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The US-Taiwan Business Council Releases a Report on the Looming Taiwan Fighter Gap

Report Cover: The Looming Taiwan Fighter Gap

Report Cover: The Looming Taiwan Fighter Gap

Lessons and experiences from previous Taiwan Strait crises have shown that it is imperative for Taiwan to maintain a measure of qualitative superiority over China – not only to attempt to prevail in conflict, but also to reinforce deterrence, to allow Taiwan to negotiate from a position of strength, and to prevent war. However, a careful and objective analysis of the current balance of air power in the Taiwan Strait reveals that Taiwan’s current air defense forces are only marginally capable of meeting the island’s air defense needs, and that it faces real and significant future challenges in maintaining its current capabilities.

The U.S. decision in 2011 to assist Taiwan with the mid-life upgrade (MLU) of its existing fleet of F-16A/B fighters will significantly improve Taiwan’s air defense capabilities. Nevertheless, the upgrade program still does not adequately address all of Taiwan’s legitimate air defense requirements. Without additional procurement programs, a tangible and substantial front-line fighter gap will develop in Taiwan within the next five to ten years, as a significant portion of the Taiwan Air Force (TAF) aircraft inventory reaches the end of its useful service life.

The Looming Taiwan Fighter Gap

Figure 1: Estimated Fighter Numbers Through 2023

Taiwan’s fleet of Mirage 2000s and the F-CK-1A/B Indigenous Defense Fighter (IDF) both contend with serious availability issues, and may be facing retirement after 2018. The shortfall in front-line fighters will be further exacerbated by the rapidly approaching obsolescence of Taiwan’s fleet of F-5 Lead-In Fighter Training (LIFT) aircraft. Together, this will reduce the Taiwan air defense force structure to rely primarily on a small fleet of 145 F-16A/Bs whose operational rate takes the number of available planes to approximately 107. During the scheduled upgrade program for these fighters, however, as many as a squadron (24) at a time of F-16A/Bs will be unavailable for service, further reducing Taiwan’s air defense forces.

By 2023, at the expected end of the upgrade program, Taiwan’s operationally-available fighter strength will have declined to a point where the TAF will no longer possess the minimum requisite number of combat aircraft necessary to defend its air space from Chinese aggression or military coercion. Moreover, the quantitative shortfall is certain to also erode the quality of Taiwan’s air force, manifesting in decreased aircraft performance, reduced pilot training opportunities, and lack of pilot experience.

This significant air power shortfall will emerge in Taiwan while China continues to aggressively modernize and expand its missile strike capabilities, and while the People’s Liberation Army (PLA) is simultaneously and rapidly introducing modern combat aircraft into service in large numbers.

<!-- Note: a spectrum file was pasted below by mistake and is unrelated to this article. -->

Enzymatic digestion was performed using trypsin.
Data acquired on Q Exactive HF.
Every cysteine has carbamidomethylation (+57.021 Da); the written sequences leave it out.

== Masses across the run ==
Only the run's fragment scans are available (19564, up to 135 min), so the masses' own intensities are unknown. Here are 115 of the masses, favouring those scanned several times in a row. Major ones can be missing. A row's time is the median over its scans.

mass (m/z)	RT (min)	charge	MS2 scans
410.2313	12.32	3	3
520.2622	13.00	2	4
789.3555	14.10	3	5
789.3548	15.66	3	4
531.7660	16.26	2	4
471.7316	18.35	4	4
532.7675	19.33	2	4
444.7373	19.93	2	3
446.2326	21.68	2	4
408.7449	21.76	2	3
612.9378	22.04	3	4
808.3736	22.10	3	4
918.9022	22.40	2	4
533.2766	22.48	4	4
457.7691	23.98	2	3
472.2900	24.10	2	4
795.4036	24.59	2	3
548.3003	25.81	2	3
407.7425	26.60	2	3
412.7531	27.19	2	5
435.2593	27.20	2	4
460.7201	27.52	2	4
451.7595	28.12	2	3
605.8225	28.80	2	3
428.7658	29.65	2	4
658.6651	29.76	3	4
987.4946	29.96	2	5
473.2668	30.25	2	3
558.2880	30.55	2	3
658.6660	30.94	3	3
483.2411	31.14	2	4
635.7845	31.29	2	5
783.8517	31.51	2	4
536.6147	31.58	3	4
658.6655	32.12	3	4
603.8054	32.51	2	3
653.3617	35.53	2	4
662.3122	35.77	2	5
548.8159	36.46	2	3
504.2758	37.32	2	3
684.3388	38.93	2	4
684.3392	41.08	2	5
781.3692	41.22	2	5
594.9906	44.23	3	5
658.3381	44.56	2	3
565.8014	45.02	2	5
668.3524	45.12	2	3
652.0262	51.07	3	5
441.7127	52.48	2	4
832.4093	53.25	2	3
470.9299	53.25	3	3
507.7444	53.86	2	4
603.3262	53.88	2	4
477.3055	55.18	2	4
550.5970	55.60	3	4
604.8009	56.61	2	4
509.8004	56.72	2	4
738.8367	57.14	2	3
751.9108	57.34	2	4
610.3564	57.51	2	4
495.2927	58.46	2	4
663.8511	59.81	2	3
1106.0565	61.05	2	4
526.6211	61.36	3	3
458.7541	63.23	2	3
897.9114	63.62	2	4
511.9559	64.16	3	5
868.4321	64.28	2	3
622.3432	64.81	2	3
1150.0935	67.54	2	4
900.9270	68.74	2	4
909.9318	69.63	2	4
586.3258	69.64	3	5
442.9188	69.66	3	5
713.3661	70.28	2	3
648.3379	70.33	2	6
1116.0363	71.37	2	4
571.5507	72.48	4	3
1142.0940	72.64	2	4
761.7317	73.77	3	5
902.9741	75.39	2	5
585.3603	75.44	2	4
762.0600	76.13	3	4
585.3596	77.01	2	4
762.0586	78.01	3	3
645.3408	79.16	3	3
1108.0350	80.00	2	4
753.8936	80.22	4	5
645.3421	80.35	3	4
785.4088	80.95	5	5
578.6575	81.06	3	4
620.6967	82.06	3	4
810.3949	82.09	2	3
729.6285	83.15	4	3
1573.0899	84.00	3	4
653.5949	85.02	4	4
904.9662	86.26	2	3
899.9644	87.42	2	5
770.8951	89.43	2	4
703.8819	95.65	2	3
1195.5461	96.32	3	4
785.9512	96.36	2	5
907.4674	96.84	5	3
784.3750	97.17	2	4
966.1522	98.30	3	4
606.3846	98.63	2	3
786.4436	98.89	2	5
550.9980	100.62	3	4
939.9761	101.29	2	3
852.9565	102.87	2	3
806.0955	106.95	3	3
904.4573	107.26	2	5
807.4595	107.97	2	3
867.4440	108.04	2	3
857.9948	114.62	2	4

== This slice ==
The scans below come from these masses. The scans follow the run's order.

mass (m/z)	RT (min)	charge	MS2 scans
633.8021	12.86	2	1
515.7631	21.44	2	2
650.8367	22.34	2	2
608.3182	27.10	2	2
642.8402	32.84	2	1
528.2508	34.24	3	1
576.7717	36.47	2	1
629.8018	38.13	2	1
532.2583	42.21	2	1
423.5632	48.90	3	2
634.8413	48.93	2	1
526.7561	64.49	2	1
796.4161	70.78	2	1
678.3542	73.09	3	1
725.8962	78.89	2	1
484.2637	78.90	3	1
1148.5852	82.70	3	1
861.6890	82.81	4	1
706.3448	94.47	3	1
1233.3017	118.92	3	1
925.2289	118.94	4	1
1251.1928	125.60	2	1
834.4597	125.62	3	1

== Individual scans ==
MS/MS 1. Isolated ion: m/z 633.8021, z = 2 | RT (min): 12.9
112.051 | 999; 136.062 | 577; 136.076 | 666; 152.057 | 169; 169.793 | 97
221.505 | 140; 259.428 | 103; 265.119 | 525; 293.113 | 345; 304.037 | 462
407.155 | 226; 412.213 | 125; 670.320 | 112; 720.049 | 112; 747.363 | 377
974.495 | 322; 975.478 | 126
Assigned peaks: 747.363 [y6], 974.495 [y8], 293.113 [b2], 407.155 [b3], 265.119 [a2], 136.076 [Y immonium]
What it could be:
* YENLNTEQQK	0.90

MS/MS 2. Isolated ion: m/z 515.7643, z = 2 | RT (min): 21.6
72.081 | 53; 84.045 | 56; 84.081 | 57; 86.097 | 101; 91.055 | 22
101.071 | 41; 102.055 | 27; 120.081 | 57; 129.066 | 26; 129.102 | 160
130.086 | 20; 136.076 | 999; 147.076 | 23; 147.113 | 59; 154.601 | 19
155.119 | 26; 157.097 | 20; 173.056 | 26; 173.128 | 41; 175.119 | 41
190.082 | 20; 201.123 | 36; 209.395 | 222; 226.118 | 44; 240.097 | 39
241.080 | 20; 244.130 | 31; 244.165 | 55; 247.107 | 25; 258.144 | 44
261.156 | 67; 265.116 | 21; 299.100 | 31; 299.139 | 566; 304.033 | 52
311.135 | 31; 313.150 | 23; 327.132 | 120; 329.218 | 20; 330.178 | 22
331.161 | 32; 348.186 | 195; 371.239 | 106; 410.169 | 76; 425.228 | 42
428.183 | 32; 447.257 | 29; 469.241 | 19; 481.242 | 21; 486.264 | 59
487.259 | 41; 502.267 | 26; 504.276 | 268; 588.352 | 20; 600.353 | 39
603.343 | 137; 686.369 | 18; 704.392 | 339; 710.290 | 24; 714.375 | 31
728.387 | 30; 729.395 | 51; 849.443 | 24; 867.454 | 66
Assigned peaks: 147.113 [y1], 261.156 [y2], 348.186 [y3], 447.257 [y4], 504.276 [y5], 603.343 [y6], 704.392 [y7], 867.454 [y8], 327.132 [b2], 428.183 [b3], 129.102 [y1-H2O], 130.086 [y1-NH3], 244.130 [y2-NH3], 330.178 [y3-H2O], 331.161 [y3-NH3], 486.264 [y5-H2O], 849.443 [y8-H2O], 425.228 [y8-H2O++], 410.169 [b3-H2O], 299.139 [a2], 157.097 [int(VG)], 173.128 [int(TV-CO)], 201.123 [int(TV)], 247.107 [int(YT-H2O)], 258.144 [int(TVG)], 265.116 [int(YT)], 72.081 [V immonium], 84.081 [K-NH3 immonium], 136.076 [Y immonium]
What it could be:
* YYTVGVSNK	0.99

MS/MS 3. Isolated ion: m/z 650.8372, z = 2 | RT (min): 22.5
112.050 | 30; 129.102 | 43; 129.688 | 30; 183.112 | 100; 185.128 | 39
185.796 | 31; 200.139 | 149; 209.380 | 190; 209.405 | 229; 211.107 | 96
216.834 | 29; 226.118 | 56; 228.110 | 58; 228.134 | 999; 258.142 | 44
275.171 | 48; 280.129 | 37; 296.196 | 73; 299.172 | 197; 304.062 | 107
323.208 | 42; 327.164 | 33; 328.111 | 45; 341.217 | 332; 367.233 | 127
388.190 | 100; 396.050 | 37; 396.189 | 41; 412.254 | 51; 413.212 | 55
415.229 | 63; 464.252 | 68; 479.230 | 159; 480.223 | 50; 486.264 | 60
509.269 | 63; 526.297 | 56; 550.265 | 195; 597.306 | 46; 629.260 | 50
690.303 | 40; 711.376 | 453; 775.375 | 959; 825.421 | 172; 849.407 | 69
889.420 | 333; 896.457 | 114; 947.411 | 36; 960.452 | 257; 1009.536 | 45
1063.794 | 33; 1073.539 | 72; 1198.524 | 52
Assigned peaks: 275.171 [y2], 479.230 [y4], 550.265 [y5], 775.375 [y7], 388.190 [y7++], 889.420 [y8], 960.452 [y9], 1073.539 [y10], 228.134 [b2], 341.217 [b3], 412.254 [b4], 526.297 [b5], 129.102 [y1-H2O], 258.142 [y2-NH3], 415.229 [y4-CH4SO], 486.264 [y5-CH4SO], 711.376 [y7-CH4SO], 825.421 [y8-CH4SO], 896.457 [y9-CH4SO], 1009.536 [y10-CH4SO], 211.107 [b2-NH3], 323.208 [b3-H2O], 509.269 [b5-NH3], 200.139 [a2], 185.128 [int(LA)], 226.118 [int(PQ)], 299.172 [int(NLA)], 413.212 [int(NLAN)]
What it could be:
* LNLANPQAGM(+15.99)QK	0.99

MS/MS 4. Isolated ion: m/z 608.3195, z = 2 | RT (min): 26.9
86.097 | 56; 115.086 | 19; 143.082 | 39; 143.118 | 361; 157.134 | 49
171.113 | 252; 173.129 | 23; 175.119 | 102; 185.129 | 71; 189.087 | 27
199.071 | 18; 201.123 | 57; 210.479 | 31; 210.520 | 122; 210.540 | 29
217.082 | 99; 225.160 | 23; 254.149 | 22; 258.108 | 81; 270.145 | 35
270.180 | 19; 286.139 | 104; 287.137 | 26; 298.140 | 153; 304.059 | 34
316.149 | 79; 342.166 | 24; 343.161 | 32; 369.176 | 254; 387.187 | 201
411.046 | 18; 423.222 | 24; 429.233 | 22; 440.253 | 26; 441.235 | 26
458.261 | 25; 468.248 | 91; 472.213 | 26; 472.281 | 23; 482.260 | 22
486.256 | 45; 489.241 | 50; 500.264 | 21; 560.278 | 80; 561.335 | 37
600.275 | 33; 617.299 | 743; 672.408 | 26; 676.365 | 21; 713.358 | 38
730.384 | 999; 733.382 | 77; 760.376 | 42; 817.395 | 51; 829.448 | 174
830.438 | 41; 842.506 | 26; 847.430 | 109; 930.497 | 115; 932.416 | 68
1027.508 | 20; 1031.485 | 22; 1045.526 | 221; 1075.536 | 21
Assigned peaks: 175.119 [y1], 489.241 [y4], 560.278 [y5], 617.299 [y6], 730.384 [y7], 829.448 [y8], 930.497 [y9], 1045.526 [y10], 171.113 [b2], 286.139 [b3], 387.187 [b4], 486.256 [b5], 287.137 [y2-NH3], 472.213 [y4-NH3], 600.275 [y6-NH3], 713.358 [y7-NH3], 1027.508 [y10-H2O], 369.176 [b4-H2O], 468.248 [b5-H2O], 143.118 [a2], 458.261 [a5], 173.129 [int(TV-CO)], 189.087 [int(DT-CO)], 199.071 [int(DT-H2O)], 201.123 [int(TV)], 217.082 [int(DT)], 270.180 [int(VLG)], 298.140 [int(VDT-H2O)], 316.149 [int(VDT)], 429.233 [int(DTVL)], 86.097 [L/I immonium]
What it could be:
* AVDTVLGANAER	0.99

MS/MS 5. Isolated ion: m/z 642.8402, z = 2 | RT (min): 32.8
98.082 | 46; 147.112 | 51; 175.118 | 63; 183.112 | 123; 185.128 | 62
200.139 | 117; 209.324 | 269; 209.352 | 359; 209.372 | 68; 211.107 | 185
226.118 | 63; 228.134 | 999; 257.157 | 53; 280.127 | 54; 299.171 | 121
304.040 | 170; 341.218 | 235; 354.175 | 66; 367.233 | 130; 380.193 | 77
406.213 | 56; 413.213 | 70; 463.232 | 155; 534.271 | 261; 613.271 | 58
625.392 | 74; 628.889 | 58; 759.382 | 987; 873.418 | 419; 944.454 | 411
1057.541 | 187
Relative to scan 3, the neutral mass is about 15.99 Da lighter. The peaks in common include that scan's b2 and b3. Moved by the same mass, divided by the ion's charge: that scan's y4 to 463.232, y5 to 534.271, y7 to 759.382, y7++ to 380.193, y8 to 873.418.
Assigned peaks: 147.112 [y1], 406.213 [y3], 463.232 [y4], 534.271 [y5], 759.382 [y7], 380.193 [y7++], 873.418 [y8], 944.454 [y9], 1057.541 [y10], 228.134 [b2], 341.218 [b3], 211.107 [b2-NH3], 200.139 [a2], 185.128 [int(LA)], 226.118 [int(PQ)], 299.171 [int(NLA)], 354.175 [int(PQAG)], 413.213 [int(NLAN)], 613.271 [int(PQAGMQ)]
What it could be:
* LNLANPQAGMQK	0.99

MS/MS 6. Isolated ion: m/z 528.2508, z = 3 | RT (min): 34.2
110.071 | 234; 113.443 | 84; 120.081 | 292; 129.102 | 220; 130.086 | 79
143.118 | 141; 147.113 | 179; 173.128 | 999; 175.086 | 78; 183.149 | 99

The United States has both a clear legal and moral obligation to respond to the ongoing Chinese intimidation tactics and attempts at coercion of Taiwan. Under the Taiwan Relations Act (TRA), Washington must ready itself and Taiwan to resist that coercion. The germane parts of the TRA make it the policy of the United States:

  • to consider any effort to determine the future of Taiwan by other than peaceful means, including by boycotts or embargoes, a threat to the peace and security of the Western Pacific area and of grave concern to the United States;
  • to provide Taiwan with arms of a defensive character; and
  •  to maintain the capacity of the United States to resist any resort to force or other forms of coercion that would jeopardize the security, or the social or economic system, of the people on Taiwan.[1]

Arguably the mere existence of China’s current large arsenal of ballistic missiles, land attack cruise missiles (LACMs), and fighter aircraft opposite Taiwan is “a threat to the peace and security of the Western Pacific,” as it is undermining the long-standing, stability-enhancing military balance in the region. Clearly targeted at Taiwan, China’s standing arsenal is certainly a means of coercion even if the missiles and aircraft are never used.

The United States and Taiwan need to craft and implement counter-coercive strategies that undercut the utility of Chinese aerospace power, while demonstrating Taiwan’s ability to defend its airspace in peacetime and wartime.

 

Report: “The Looming Taiwan Fighter Gap” (PDF, 2.42MB)
Graphic: Report Cover
Graphic: The Looming Taiwan Fighter Gap

[1] Public Law 96-8, “Taiwan Relations Act” Washington, D.C., 96th Congress, January 1, 1979.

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